Our preference for healthy oils is influenced by region, diet, and culture. The American Heart Association suggests 8 to 10% of daily calories should come from polyunsaturated fats. A good diet should seek to decrease saturated fat consumption and reduce blood cholesterol. Animal fats are rich in saturated fats.

When choosing the type of fat that we should consume in our diet, it is best to avoid trans-fatty acids or trans fats. The process of heating liquid vegetable oils converts them into trans fats. This is done in the presence of hydrogen gas and a catalyst. The process is called hydrogenation. Partial hydrogenation makes the oil more stable and less likely to turn rancid. Fat is converted into a solid and functions more like margarine or shortening. Trans fats are not healthy oils.

Partially hydrogenated oils can withstand repeated heating. These do not break down and so are ideal for frying fast foods. Trans fats are also found naturally in beef fat and dairy fat, although in small amounts. Trans fats raise bad cholesterol and lower good cholesterol. These are particularly bad for the heart, blood vessels, and our health.

When taken in moderation, unsaturated fats help reduce blood cholesterol levels to replace harmful saturated fats.  Unsaturated fats stay liquid at room temperature. Some examples of food where these are found in high concentrations are olive, peanut, and canola oils, avocados, nuts like almonds, hazelnuts, and pumpkin and sesame seeds. These are examples of foods that are rich in monounsaturated fats.

Sunflower, corn, soybean, flaxseed oils, walnuts, fish, and canola oil are good polyunsaturated fatty acids sources and could be categorized as healthy oils. Canola has mono and polyunsaturated fat, which would also fall in the category of healthy oils. Omega 3 is unsaturated fat. While fish is a good source of this type of fat, it is also found in flax seeds, walnuts, canola oil, and soybean oil.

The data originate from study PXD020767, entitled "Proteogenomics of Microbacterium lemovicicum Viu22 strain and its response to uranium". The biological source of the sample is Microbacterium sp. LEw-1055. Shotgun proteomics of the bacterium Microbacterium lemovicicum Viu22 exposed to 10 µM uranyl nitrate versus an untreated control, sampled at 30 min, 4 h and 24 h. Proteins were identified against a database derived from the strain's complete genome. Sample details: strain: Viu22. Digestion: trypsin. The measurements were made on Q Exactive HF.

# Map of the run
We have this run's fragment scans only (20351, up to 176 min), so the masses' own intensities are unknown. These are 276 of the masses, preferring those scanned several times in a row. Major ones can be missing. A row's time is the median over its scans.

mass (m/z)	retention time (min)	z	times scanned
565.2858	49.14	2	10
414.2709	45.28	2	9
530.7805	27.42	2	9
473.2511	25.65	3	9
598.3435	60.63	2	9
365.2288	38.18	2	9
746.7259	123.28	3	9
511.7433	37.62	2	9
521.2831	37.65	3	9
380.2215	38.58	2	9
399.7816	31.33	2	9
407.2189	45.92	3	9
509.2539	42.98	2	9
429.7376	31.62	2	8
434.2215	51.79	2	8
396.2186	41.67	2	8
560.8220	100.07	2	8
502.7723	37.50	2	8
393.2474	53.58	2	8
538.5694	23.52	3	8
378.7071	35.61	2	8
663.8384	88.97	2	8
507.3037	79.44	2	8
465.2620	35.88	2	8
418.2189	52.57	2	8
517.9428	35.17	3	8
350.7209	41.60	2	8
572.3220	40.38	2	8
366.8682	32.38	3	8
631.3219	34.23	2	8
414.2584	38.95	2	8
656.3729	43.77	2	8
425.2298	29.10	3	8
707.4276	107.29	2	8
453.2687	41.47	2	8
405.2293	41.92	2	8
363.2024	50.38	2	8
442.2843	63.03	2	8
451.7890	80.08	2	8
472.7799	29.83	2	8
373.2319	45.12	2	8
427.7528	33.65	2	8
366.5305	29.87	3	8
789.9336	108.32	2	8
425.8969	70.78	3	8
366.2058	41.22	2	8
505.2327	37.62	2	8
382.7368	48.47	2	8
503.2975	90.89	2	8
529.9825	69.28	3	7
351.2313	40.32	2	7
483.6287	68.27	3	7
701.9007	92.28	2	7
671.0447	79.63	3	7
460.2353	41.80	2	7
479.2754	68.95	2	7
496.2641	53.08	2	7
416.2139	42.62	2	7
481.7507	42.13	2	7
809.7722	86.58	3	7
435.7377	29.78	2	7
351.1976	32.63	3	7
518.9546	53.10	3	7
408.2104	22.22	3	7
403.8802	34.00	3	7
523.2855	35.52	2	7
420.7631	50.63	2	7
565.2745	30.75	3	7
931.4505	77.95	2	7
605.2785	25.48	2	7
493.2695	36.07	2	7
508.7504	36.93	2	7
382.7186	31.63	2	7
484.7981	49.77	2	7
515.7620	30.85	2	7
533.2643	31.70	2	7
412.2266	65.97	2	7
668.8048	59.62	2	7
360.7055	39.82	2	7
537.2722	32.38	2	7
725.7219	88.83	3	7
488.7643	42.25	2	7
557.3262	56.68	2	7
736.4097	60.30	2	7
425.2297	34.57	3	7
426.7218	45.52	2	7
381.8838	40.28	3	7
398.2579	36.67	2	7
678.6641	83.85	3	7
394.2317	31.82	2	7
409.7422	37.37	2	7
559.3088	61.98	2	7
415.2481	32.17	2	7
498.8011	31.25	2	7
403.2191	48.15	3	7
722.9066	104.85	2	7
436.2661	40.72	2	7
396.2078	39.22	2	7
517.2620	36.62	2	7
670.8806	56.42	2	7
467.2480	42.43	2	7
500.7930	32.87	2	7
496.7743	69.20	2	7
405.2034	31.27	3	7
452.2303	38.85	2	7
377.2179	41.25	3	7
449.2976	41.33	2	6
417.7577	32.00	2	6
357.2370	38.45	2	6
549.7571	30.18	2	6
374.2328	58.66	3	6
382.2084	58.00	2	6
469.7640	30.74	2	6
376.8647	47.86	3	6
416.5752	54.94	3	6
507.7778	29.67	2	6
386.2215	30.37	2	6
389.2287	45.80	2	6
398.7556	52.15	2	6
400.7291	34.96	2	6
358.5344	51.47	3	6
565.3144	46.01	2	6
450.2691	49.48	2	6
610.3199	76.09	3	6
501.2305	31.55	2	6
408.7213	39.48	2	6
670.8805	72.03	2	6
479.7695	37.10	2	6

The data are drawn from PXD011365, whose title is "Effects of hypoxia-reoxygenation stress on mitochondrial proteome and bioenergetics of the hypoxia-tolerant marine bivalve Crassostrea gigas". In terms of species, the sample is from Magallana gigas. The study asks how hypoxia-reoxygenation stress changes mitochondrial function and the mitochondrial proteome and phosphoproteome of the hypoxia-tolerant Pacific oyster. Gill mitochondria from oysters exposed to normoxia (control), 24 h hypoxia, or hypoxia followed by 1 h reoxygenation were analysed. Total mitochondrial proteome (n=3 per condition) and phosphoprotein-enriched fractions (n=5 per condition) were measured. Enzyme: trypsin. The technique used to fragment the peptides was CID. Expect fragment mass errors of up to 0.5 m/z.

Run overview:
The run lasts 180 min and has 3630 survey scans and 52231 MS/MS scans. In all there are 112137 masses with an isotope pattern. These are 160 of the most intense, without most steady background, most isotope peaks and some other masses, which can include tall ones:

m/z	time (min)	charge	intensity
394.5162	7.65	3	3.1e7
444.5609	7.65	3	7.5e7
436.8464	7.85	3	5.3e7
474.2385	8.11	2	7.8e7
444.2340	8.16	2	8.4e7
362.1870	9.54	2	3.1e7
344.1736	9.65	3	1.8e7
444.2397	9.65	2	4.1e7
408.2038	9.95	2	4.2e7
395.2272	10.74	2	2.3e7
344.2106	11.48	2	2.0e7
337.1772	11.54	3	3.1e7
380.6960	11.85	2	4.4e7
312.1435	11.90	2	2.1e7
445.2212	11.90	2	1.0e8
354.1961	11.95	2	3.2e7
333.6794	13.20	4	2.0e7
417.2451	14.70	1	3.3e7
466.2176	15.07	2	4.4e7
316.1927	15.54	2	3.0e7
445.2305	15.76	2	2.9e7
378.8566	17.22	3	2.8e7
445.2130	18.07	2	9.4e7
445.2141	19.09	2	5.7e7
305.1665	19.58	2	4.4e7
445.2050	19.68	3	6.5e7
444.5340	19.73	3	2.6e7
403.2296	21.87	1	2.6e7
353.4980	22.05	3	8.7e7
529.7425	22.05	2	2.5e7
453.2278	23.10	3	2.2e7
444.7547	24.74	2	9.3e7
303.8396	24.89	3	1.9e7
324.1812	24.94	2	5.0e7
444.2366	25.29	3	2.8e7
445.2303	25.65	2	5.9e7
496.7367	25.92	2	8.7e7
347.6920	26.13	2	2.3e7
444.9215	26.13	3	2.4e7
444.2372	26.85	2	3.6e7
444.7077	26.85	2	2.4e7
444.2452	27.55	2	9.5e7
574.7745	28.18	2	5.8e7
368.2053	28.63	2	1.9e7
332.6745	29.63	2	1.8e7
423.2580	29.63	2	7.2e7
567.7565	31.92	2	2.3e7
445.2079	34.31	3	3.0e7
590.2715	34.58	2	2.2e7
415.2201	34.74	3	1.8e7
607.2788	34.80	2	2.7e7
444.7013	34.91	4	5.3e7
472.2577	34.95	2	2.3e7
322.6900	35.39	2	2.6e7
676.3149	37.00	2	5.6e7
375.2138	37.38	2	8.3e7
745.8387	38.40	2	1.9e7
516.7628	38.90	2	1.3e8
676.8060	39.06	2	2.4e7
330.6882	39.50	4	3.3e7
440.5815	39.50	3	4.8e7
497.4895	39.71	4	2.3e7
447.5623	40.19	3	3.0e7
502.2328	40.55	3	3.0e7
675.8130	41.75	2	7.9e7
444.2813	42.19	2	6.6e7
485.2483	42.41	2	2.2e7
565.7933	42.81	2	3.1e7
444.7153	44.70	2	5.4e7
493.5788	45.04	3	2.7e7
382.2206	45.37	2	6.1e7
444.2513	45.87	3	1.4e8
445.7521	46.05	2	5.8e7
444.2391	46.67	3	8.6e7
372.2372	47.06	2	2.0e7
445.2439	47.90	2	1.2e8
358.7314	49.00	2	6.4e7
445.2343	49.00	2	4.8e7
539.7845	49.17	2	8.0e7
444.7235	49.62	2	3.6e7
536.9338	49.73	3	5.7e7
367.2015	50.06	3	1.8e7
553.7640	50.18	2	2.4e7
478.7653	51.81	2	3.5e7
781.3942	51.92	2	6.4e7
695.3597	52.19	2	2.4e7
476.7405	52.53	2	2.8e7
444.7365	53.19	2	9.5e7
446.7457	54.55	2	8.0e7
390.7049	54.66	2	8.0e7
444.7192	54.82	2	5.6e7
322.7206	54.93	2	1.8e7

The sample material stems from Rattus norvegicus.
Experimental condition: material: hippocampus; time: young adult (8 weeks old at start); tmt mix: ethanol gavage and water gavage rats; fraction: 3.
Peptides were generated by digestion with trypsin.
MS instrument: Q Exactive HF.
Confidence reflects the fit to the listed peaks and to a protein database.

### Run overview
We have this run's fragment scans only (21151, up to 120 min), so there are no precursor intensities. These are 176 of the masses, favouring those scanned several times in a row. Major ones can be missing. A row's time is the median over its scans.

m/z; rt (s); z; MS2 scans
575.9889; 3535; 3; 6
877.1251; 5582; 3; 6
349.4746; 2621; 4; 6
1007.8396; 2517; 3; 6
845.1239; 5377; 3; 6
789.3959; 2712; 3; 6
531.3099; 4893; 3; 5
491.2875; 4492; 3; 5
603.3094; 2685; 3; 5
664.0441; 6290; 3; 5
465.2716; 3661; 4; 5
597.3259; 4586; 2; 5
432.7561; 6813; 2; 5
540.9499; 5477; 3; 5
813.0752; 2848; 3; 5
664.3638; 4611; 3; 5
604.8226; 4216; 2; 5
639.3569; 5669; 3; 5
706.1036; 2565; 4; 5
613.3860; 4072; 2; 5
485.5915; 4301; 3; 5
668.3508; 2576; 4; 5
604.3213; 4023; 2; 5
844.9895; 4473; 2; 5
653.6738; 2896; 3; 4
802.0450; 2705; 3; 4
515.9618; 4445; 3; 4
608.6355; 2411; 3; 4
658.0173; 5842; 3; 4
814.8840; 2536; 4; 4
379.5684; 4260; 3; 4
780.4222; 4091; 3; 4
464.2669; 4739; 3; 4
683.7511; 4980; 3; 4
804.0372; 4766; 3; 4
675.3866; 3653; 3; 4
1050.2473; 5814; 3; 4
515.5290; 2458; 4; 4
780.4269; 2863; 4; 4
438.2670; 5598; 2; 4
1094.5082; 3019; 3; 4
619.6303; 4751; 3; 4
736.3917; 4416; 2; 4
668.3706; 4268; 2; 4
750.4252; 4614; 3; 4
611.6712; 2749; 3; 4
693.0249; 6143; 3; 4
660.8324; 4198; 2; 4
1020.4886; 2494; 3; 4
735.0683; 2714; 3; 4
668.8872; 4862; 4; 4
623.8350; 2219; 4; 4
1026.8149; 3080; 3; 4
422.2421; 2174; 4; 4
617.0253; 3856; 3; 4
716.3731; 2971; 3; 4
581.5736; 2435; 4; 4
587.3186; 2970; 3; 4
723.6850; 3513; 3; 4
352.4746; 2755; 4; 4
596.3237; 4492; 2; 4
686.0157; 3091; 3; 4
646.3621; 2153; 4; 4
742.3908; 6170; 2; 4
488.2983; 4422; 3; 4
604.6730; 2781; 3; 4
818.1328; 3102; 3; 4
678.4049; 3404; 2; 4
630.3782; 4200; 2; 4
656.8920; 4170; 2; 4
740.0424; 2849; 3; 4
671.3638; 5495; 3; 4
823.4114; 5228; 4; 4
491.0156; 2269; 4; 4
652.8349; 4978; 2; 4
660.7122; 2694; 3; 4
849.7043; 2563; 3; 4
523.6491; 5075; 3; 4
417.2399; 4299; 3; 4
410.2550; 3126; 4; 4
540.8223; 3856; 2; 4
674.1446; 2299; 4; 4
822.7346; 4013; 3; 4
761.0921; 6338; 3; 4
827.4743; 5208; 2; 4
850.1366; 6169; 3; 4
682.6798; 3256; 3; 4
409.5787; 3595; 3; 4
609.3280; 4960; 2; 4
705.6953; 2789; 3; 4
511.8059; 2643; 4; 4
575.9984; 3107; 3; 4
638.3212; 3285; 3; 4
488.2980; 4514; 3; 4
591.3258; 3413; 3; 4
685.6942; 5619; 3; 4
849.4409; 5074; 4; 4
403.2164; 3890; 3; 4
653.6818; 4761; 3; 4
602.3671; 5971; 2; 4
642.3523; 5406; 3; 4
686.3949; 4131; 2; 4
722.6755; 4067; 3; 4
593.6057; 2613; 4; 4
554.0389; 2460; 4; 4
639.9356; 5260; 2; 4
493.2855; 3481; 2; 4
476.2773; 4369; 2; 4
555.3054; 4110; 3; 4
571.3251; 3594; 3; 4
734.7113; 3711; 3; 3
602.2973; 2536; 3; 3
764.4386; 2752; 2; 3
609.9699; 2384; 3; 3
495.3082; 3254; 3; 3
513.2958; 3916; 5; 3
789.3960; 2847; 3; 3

The Mediterranean diet comprises an abundance of plant foods, fresh fruit, and olive oil as the principal source of fat, dairy products, fish, and poultry, and low in saturated fats (7-8%). The total fat of this food ranges between 25 to 35%. This is an example of healthy food (Willet et al., 1995). This diet is beneficial to health, good for the heart, and protects the body from some forms of cancer (Trichopoulou et al., 1997).

A good diet should seek to decrease saturated fat consumption and reduce blood cholesterol by consuming more fruits, vegetables, whole grains, fish, poultry, and less red meat. This diet will protect the body from cardiovascular diseases (Krish-Etherton et al., 2001Hu., 2003).

Polyunsaturated margarine with plant-based phytosterols reduced cholesterol absorption in the gut and lowered blood cholesterol levels. This reduces heart disease risk by up to 25% (Law, 2000).

There are regional preferences for the type of fat consumed in food. Nutritionally speaking, a combination of plant-based oils would be considered healthy oils.

Additional reading:

Nutrition facts – a guide to good health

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